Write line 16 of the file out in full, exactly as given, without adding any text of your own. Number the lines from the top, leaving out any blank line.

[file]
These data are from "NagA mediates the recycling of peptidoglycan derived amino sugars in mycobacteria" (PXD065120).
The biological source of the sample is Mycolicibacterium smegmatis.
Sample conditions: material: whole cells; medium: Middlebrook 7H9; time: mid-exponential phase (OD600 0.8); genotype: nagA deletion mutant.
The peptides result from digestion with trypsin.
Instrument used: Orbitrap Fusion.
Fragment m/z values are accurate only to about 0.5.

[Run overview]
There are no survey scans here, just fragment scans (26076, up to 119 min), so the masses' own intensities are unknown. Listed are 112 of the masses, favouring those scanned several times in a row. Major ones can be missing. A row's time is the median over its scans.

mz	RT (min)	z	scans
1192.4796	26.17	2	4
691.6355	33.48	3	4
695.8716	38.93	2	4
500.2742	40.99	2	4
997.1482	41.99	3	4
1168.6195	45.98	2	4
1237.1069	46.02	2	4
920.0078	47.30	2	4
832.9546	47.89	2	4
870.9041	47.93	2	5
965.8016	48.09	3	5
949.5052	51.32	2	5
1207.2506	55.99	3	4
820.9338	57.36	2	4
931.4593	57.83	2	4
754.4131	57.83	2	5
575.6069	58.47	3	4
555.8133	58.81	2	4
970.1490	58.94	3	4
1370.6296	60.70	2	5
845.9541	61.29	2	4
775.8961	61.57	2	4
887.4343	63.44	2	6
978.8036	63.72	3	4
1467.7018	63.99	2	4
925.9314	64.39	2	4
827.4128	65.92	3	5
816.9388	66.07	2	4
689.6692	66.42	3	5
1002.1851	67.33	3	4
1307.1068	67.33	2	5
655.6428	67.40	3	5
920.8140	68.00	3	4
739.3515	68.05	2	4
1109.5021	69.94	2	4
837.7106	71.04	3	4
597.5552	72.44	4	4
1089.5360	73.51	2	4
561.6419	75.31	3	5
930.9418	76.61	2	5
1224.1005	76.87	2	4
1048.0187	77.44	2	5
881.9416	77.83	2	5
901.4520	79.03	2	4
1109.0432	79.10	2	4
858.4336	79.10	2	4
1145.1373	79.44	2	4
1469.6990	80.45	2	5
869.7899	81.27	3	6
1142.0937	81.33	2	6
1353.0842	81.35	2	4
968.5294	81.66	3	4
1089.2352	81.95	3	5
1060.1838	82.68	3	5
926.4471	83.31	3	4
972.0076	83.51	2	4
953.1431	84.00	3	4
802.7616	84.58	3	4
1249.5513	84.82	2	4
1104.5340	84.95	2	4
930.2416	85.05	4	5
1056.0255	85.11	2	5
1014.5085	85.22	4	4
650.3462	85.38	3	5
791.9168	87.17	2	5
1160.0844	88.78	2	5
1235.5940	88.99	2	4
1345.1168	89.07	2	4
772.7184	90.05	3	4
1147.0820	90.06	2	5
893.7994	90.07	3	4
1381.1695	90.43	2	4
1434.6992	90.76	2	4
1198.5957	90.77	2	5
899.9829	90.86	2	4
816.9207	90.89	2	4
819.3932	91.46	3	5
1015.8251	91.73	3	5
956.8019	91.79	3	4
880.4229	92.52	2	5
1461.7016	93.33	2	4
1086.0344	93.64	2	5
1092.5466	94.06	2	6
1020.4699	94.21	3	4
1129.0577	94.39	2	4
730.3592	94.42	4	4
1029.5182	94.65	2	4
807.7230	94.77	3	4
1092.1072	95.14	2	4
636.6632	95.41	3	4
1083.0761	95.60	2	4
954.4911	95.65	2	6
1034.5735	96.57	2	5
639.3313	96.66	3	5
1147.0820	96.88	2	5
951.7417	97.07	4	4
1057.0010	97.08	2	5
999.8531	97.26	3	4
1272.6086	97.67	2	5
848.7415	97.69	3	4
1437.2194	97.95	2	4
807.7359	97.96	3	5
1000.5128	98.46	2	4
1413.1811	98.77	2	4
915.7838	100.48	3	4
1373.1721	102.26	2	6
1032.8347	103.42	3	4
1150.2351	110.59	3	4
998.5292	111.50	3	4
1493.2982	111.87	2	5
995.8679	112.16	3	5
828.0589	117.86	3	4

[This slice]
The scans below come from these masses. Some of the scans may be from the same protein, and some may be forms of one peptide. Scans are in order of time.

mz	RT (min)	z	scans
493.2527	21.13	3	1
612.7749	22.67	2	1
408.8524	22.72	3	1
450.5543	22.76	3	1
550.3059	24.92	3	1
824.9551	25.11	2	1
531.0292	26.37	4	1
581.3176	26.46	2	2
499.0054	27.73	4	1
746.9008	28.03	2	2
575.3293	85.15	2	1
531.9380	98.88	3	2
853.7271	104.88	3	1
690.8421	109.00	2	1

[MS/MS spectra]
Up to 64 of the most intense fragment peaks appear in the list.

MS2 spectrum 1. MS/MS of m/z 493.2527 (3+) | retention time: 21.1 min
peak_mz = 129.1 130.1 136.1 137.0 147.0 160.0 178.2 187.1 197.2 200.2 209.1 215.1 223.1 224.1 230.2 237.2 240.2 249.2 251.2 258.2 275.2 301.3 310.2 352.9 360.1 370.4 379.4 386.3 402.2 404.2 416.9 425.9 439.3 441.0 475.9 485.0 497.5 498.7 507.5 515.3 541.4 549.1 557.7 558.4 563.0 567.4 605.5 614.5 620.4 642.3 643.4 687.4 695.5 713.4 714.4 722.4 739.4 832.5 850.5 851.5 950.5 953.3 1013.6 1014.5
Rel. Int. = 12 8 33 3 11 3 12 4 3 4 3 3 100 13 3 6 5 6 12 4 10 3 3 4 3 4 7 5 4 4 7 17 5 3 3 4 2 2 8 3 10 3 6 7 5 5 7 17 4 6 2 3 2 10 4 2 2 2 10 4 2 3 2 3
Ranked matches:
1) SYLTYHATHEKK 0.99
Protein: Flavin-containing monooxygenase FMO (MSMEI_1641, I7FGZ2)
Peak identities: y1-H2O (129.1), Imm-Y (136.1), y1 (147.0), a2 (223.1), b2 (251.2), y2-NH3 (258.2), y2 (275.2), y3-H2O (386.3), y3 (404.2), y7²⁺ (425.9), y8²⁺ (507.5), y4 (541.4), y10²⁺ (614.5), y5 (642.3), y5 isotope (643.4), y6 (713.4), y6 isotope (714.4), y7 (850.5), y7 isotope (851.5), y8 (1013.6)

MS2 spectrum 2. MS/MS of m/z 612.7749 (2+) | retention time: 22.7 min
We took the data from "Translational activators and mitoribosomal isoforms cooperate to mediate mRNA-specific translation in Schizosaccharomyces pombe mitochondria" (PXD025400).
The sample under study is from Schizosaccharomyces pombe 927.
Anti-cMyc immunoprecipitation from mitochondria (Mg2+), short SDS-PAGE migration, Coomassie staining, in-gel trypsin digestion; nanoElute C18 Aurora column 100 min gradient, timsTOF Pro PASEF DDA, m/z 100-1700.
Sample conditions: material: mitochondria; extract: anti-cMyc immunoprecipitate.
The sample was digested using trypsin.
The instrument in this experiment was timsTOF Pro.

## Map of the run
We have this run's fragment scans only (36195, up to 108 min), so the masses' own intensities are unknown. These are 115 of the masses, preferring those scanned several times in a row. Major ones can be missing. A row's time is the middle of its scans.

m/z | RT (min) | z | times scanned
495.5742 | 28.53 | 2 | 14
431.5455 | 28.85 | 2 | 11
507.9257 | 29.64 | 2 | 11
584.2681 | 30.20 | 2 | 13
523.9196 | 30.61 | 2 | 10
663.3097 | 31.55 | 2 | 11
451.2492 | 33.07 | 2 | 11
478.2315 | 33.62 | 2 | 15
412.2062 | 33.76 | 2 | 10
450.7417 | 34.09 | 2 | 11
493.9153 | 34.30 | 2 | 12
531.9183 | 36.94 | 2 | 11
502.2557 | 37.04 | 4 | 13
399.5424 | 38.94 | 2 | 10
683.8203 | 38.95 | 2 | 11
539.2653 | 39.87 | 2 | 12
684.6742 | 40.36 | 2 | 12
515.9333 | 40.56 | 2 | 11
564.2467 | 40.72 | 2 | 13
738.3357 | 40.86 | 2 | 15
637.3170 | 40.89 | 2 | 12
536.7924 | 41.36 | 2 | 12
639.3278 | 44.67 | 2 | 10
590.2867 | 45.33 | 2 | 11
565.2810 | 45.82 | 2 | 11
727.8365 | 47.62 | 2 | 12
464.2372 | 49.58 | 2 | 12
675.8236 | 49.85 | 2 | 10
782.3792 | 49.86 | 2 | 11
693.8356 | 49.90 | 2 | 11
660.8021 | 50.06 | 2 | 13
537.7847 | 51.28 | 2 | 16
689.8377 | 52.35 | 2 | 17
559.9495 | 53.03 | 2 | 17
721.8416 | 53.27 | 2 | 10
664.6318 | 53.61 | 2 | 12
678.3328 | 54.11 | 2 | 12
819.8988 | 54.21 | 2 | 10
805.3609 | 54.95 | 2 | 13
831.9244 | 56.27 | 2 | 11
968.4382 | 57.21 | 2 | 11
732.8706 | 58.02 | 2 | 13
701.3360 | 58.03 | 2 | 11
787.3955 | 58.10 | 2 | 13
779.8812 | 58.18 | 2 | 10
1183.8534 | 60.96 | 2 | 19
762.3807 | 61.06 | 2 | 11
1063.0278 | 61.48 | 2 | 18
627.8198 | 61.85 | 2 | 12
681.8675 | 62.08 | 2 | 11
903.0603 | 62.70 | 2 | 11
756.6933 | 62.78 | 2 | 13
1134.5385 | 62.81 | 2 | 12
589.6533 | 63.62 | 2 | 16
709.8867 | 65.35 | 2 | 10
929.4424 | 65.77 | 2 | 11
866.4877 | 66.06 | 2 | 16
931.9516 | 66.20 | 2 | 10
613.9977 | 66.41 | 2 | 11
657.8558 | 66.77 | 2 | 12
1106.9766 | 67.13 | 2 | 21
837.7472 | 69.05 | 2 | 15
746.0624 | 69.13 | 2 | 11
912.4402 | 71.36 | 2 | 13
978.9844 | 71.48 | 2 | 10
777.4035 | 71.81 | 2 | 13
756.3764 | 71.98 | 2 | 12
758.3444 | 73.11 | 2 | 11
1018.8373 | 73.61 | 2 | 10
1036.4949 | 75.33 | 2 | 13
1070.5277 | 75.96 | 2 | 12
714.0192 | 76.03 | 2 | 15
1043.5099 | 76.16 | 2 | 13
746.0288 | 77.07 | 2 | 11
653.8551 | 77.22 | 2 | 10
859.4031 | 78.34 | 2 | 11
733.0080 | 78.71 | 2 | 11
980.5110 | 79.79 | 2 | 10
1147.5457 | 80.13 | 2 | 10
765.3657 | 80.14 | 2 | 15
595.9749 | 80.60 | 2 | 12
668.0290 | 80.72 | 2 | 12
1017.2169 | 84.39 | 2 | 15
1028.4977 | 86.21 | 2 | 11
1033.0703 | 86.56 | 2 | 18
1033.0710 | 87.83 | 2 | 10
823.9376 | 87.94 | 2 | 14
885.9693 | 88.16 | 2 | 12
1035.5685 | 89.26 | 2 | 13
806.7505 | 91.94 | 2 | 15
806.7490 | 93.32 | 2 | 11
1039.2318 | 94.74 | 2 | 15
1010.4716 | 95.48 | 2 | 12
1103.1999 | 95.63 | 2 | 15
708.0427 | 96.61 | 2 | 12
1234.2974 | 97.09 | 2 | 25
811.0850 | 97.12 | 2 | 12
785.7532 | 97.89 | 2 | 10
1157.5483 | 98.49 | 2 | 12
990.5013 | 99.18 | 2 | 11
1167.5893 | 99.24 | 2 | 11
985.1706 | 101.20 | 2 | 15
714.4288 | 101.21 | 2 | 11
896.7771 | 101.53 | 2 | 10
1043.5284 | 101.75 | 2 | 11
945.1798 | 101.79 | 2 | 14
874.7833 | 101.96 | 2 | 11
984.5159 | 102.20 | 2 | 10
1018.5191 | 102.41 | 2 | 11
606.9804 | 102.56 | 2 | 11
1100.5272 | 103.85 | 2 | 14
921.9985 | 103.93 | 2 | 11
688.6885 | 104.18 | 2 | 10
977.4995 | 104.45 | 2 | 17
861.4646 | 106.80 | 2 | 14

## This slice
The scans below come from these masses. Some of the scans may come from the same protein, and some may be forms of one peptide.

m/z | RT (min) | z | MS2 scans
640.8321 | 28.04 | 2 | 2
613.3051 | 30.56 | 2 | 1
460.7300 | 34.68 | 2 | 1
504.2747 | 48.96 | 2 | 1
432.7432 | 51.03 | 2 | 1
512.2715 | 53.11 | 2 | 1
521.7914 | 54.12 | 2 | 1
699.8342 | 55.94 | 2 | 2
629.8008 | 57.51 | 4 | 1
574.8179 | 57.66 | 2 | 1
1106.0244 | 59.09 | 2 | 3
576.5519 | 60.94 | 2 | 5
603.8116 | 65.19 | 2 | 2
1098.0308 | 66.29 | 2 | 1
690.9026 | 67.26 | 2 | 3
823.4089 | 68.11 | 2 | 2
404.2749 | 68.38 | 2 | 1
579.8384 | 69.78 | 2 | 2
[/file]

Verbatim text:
1237.1069	46.02	2	4